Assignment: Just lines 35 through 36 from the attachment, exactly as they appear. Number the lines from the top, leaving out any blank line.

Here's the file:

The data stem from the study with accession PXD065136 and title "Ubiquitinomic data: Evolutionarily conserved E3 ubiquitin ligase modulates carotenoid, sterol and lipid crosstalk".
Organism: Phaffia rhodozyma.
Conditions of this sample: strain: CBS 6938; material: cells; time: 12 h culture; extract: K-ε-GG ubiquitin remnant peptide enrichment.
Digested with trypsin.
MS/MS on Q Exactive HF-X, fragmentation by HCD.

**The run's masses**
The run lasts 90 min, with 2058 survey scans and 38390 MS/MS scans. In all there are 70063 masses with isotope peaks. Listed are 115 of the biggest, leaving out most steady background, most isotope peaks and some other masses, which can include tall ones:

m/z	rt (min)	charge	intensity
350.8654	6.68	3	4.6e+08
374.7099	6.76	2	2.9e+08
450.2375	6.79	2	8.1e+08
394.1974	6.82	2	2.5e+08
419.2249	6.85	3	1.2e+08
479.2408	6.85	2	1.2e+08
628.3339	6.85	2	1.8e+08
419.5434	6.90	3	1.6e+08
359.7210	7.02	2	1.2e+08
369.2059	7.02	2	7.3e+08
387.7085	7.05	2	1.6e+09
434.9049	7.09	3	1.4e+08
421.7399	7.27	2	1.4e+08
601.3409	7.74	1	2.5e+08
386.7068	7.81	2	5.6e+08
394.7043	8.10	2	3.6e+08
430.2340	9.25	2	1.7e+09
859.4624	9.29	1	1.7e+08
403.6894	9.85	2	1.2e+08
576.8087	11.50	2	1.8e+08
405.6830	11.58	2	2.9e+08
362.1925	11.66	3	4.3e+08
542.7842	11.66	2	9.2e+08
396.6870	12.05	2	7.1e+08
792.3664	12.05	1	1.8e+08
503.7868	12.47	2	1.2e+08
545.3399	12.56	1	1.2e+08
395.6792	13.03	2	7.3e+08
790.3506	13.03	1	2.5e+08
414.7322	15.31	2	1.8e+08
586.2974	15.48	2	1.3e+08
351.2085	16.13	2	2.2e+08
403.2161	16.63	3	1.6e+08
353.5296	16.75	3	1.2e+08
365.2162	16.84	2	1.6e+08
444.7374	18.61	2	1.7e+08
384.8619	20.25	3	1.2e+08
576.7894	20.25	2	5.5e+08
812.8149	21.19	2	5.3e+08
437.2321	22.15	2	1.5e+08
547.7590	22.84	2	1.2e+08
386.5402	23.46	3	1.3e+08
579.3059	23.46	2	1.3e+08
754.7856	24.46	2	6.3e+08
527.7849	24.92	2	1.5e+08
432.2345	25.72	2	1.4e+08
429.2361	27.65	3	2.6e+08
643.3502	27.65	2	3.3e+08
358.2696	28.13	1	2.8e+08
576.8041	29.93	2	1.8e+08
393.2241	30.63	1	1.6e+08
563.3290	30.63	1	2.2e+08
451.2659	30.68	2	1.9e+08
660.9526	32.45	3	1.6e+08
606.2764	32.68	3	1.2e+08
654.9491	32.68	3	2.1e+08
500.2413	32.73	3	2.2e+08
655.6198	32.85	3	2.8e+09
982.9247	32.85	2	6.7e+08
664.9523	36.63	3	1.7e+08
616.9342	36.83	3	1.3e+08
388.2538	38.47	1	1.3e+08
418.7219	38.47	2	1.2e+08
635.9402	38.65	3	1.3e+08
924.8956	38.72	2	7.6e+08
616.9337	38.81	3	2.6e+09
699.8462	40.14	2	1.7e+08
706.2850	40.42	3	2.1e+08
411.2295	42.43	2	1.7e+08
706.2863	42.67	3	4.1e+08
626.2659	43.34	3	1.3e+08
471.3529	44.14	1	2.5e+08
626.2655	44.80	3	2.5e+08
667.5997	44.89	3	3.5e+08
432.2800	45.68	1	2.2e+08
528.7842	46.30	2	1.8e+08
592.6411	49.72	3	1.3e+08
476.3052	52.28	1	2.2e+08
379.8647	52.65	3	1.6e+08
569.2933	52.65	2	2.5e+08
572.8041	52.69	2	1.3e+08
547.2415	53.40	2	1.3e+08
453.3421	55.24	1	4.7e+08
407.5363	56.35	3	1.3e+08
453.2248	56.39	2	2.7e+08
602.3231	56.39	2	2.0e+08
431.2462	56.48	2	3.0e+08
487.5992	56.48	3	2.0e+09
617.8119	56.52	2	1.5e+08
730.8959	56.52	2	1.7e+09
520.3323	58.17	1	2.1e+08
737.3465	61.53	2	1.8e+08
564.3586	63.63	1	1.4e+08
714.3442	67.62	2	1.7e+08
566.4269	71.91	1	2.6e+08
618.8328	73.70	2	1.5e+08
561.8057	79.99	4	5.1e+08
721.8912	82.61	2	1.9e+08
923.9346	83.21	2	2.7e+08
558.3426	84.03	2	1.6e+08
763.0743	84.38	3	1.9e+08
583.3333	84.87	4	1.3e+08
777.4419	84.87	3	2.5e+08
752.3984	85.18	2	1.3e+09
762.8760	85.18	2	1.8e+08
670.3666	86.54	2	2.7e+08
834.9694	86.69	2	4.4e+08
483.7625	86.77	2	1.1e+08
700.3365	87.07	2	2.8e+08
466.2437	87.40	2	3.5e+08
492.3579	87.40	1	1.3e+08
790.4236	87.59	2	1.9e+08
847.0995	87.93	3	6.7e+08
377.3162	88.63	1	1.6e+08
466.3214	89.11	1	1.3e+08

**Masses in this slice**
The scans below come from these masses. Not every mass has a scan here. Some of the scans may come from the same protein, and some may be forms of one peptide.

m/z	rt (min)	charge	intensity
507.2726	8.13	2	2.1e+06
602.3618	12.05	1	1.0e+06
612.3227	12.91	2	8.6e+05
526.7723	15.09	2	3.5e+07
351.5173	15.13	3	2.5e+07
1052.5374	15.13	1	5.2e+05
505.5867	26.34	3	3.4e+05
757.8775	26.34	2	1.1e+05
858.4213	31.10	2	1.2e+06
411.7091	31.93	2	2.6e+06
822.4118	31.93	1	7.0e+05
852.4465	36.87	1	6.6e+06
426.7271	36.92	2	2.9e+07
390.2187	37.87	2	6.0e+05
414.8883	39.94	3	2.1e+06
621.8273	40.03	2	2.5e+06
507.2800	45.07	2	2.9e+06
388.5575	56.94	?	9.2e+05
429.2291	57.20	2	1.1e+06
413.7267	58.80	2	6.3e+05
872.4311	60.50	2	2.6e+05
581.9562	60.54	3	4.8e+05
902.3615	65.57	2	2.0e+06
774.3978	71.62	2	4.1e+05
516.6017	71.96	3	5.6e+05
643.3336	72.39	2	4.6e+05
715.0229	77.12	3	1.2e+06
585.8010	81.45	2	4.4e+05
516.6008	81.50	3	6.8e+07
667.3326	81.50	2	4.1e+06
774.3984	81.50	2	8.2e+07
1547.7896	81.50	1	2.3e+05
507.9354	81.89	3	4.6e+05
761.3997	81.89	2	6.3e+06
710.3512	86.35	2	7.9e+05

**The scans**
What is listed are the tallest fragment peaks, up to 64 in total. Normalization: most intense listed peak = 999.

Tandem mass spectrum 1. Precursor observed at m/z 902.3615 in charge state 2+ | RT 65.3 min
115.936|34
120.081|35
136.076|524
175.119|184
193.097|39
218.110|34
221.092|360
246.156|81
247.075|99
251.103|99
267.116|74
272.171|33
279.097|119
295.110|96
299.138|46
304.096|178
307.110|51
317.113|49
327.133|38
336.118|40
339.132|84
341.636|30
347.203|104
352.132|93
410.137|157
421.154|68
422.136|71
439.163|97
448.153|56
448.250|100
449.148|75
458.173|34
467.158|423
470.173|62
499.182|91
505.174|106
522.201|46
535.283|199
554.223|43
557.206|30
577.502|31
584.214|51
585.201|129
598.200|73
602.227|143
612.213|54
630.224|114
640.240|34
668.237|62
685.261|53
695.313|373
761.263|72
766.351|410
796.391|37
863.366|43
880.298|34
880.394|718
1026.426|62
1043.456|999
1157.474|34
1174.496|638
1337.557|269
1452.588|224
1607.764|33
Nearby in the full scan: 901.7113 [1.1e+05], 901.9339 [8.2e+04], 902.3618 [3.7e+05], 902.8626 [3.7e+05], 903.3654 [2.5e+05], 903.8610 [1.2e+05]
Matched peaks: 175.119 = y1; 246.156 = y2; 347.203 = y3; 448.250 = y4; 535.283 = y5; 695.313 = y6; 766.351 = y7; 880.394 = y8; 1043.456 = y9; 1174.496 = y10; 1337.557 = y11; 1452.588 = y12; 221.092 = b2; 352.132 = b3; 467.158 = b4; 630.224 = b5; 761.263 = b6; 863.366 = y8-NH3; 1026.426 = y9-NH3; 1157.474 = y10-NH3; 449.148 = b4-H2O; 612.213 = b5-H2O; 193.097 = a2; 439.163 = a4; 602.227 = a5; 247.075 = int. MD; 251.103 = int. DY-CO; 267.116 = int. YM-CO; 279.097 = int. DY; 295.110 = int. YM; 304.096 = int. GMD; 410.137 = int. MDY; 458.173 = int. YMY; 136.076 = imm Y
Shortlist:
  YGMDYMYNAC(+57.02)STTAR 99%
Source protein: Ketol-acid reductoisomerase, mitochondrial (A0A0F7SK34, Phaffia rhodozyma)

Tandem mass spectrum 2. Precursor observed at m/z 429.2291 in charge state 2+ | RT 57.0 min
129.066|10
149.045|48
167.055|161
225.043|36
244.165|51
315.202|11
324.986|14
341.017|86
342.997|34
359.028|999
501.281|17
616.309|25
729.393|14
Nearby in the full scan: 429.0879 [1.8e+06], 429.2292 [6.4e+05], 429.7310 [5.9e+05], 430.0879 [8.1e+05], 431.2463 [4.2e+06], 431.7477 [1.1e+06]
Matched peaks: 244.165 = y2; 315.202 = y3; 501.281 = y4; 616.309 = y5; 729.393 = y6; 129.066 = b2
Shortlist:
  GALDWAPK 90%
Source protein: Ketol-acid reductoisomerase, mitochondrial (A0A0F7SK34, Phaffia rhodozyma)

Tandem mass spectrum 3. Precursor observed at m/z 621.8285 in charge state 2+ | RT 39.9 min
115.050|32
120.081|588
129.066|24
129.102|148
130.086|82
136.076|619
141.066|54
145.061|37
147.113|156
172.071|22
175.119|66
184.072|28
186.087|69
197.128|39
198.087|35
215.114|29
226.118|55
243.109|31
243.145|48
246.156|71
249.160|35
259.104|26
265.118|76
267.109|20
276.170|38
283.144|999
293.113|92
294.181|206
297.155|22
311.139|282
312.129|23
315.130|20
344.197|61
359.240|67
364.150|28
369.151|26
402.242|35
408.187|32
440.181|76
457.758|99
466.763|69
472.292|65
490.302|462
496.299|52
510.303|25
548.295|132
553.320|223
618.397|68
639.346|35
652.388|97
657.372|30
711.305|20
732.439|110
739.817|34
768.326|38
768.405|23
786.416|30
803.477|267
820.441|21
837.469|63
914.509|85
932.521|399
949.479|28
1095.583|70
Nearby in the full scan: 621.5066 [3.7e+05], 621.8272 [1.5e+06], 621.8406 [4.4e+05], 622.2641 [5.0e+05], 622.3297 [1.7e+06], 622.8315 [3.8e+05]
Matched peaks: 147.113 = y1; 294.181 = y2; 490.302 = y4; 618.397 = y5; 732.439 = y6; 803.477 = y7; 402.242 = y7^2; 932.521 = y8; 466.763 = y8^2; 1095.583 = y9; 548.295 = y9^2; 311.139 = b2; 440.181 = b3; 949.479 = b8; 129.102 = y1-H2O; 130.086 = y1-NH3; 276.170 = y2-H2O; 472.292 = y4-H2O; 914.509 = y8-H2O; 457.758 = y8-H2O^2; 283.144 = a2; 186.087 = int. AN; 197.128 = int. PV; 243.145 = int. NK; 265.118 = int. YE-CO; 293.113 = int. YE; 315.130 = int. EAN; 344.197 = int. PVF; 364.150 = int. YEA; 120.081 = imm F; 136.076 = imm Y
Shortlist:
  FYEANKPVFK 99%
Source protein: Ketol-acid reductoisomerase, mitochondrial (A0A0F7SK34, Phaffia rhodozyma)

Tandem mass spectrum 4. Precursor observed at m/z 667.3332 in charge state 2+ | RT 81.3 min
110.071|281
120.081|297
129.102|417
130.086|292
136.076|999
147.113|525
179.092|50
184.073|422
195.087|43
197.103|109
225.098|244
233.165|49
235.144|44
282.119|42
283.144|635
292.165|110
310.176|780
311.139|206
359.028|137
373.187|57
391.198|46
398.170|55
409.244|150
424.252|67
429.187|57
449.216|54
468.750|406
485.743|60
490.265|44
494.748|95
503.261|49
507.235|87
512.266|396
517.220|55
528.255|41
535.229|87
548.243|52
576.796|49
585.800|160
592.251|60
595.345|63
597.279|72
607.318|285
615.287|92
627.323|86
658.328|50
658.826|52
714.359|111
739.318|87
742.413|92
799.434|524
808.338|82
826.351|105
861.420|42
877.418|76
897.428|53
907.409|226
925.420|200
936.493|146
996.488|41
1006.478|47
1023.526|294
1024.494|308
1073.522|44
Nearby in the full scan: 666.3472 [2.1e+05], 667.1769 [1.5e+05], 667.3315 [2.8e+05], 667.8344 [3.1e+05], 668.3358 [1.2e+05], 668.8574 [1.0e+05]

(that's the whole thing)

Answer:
545.3399	12.56	1	1.2e+08
395.6792	13.03	2	7.3e+08